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Smells like…..teen spirit

Parents and teensagers with internetBest advice you can give a teenager?   “Get a job, leave home and start paying bills…..quick, while you still know everything that there is to know”.

The advice is as pertinent in my household as it is all over the country because it appeals to what some may call our sense of irony and to what a teenager would call sarcasm or “whatever”.

And yet, and yet… there are so many clients who come to me asking about the urban myth that once a child is 13 years he or she can decide with whom they want to live or when and how they visit their other parent.  I think the clue to the question is the way I presented it – it’s urban myth. If a Judge is asked to decide an issue in a child’s case, that judge is required to look at the wishes of a child, in the light of their age or understanding.  Put crudely, a teenagers’ wishes  count when they are blessed with sufficient intelligence.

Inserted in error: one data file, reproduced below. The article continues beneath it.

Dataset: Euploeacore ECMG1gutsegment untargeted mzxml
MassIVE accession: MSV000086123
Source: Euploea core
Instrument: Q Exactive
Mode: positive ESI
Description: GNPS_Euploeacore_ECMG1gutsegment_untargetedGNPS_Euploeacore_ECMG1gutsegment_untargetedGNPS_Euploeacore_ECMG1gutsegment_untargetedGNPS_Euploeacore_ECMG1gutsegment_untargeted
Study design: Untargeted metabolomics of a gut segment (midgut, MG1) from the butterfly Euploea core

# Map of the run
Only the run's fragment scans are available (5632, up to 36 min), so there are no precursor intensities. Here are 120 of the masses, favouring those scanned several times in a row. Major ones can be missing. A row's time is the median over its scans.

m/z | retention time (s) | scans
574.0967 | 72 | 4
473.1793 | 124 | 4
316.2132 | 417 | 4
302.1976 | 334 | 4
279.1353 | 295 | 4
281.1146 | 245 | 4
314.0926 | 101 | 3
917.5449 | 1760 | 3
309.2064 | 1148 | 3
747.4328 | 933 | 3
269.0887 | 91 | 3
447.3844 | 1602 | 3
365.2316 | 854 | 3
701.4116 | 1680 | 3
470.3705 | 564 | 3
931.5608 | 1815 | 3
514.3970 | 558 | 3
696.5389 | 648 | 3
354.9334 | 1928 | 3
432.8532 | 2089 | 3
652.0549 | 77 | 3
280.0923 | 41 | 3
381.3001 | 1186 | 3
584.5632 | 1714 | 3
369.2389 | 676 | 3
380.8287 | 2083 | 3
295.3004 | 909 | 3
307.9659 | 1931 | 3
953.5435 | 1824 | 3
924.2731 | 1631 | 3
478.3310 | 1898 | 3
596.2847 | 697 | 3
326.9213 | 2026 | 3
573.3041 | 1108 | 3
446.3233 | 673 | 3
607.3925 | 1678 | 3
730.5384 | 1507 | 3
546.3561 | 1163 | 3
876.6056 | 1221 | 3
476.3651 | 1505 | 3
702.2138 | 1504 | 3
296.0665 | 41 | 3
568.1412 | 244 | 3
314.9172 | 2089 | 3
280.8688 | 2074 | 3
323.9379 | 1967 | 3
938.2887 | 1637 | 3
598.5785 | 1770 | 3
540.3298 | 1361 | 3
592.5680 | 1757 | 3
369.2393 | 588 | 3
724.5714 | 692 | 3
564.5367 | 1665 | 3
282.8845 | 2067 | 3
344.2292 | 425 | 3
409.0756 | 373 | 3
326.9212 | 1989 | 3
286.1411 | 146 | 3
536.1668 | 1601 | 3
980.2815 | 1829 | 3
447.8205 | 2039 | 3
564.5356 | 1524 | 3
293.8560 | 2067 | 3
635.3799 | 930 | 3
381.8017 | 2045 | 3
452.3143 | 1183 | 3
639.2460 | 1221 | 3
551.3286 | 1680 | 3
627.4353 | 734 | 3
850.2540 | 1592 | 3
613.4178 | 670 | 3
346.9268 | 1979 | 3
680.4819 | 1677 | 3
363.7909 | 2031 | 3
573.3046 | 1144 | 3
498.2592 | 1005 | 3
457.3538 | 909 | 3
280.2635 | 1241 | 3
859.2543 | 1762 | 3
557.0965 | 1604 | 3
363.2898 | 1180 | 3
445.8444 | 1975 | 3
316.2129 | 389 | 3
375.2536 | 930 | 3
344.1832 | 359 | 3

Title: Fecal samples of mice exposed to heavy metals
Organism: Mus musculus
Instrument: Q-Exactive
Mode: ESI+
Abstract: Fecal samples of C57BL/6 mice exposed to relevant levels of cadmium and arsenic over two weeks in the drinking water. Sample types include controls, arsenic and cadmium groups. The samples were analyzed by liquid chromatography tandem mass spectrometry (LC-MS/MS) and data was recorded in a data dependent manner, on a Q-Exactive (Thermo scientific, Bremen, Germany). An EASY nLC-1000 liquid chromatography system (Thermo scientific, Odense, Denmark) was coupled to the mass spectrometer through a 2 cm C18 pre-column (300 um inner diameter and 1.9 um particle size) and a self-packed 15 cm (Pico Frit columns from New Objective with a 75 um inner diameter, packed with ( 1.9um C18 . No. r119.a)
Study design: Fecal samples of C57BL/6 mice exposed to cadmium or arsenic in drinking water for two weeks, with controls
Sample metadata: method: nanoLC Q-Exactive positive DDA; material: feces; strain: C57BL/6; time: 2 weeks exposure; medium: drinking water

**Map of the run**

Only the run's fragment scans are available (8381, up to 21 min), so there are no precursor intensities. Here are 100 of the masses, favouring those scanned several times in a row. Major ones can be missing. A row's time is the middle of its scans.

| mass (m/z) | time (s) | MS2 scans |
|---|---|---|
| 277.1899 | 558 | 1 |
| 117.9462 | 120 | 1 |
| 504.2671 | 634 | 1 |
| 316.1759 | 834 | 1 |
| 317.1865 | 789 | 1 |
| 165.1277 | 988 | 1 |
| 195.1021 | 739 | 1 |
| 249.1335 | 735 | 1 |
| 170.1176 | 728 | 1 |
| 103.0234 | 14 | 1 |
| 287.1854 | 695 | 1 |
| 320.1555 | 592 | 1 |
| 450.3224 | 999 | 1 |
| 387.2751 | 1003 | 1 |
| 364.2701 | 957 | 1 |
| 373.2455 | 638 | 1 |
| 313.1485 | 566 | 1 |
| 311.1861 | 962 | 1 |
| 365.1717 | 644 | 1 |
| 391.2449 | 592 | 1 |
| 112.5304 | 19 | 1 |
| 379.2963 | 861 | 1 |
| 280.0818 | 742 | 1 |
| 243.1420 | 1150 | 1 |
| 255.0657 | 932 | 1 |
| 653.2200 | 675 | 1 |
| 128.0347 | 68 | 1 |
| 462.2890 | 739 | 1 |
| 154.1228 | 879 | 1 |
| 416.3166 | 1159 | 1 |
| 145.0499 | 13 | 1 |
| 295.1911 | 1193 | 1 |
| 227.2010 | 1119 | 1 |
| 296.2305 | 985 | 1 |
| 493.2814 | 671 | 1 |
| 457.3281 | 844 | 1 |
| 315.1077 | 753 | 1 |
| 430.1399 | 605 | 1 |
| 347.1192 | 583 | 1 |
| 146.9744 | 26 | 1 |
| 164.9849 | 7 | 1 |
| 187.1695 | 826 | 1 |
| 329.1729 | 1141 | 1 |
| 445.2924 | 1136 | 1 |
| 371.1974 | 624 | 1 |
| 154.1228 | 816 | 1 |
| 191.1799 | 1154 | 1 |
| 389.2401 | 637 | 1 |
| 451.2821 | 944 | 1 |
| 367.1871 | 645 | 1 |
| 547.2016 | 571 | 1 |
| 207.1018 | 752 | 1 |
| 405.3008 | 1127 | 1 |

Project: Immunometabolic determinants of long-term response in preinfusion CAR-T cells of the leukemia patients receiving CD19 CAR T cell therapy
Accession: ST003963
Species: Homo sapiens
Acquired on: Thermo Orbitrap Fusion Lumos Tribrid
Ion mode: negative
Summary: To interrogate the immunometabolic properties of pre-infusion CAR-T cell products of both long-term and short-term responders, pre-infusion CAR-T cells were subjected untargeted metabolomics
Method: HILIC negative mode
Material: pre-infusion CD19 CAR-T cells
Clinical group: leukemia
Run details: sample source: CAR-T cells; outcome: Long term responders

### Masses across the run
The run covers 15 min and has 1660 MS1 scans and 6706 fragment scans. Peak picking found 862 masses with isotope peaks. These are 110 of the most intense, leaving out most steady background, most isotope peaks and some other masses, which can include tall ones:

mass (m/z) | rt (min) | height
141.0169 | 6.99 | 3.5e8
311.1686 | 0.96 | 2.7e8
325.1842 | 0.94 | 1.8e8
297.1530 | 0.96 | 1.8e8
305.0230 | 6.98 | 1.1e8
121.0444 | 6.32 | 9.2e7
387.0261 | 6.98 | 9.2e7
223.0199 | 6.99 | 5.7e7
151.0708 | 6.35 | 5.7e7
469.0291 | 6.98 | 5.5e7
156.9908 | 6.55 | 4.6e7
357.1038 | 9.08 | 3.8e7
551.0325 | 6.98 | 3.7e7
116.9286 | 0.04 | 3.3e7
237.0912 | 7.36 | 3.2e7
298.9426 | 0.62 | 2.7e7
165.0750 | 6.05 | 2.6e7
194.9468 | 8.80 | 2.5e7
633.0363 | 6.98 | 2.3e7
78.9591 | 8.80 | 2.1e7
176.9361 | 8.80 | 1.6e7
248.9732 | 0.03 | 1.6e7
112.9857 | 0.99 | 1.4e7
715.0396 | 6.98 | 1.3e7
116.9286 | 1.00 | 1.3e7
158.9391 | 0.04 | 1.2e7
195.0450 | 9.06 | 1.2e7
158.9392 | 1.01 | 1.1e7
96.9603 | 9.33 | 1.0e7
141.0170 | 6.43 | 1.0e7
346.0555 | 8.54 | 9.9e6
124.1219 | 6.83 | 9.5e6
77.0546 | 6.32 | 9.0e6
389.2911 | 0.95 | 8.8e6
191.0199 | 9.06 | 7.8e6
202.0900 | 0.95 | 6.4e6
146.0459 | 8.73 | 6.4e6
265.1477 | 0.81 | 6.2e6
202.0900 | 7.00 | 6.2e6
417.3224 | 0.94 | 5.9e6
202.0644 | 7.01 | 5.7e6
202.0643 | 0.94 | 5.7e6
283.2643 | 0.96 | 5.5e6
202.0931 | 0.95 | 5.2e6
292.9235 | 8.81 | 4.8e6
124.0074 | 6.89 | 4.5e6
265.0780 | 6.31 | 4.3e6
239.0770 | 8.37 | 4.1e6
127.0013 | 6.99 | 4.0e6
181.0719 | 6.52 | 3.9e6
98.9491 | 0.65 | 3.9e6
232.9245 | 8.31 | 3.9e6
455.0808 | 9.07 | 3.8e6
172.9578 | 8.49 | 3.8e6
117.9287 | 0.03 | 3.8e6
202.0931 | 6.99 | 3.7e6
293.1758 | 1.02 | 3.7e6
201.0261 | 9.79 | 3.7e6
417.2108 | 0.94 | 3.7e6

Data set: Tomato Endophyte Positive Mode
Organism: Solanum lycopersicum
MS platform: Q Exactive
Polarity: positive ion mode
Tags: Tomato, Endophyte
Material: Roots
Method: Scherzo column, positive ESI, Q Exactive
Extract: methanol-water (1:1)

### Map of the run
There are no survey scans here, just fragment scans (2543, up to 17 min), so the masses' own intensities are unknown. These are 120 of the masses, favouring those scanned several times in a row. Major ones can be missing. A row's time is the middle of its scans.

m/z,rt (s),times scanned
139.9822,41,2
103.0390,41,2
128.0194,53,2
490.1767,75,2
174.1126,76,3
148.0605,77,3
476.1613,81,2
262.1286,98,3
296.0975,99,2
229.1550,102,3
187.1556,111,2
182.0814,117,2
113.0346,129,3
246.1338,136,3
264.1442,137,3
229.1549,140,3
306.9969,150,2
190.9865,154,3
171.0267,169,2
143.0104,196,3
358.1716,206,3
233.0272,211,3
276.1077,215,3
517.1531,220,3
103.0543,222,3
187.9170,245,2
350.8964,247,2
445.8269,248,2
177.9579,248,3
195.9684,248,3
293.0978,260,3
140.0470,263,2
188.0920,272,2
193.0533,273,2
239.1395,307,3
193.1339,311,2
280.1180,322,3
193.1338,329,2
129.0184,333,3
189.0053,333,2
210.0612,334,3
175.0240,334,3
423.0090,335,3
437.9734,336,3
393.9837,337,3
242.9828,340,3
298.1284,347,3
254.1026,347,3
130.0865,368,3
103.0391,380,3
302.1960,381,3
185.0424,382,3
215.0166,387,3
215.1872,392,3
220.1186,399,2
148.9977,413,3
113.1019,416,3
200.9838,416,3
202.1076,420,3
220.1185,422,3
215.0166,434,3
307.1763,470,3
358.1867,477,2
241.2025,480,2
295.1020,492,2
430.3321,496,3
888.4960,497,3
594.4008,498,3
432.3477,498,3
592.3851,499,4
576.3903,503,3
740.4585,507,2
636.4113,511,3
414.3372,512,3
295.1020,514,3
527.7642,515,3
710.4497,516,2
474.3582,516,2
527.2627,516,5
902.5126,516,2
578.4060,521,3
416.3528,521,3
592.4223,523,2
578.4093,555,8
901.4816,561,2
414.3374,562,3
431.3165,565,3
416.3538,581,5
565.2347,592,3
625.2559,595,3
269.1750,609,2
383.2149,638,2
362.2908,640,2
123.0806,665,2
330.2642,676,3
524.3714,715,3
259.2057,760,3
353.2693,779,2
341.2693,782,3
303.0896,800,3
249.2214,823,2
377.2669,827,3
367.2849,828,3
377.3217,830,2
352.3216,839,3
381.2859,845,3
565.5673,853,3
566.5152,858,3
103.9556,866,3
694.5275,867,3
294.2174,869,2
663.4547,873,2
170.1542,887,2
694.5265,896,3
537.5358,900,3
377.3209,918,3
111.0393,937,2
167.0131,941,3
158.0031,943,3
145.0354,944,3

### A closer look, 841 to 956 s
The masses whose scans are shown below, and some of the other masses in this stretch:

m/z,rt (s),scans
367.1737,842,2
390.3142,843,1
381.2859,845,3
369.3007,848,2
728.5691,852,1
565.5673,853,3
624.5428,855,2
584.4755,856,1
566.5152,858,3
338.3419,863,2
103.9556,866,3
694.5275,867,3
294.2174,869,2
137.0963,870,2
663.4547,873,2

Recent changes to the Law have meant that the terms “Residence” and “Contact” have been replaced with the more wordy but less controversial terms of  “A Child Arrangements Order” setting out the parent with whom the child usually lives and the parent with whom  the child will have contact.  A court can still ask a child for their wishes and feelings, something usually set out in a Court Report requested by the Judge in a case.  The new terminology won’t necessarily help a teenager but it may help them feel as though any wishes or feelings they express will not make them label their parents.

Let’s not overlook a teenager’s choices in cases that involve them, but let us not overplay it either.  They have enough to cope with  at puberty, let alone having to make major life-changing decisions.  Just consider everything else they have to do, such as studying for exams, tying their own shoe-laces, learning how to be attractive to boys/girls whilst  unlearning all that they were taught about personal hygiene and dress, growing their hair into inappropriate shapes and lengths and generally going around bemoaning their lot by writing bad poetry/songs/diary entries.

“I don’t like the title of your blog” says my son, idly looking over my shoulder as I type.

Emotional male teen


“It says we smell.”

“It’s the title of a song by Nirvana – you know the famous …”

“He just doesn’t like it” interjects my husband.

Oh well he’d be right then wouldn’t he,  my teenage son, I ponder quietly to myself,  what with him knowing everything that there is to know.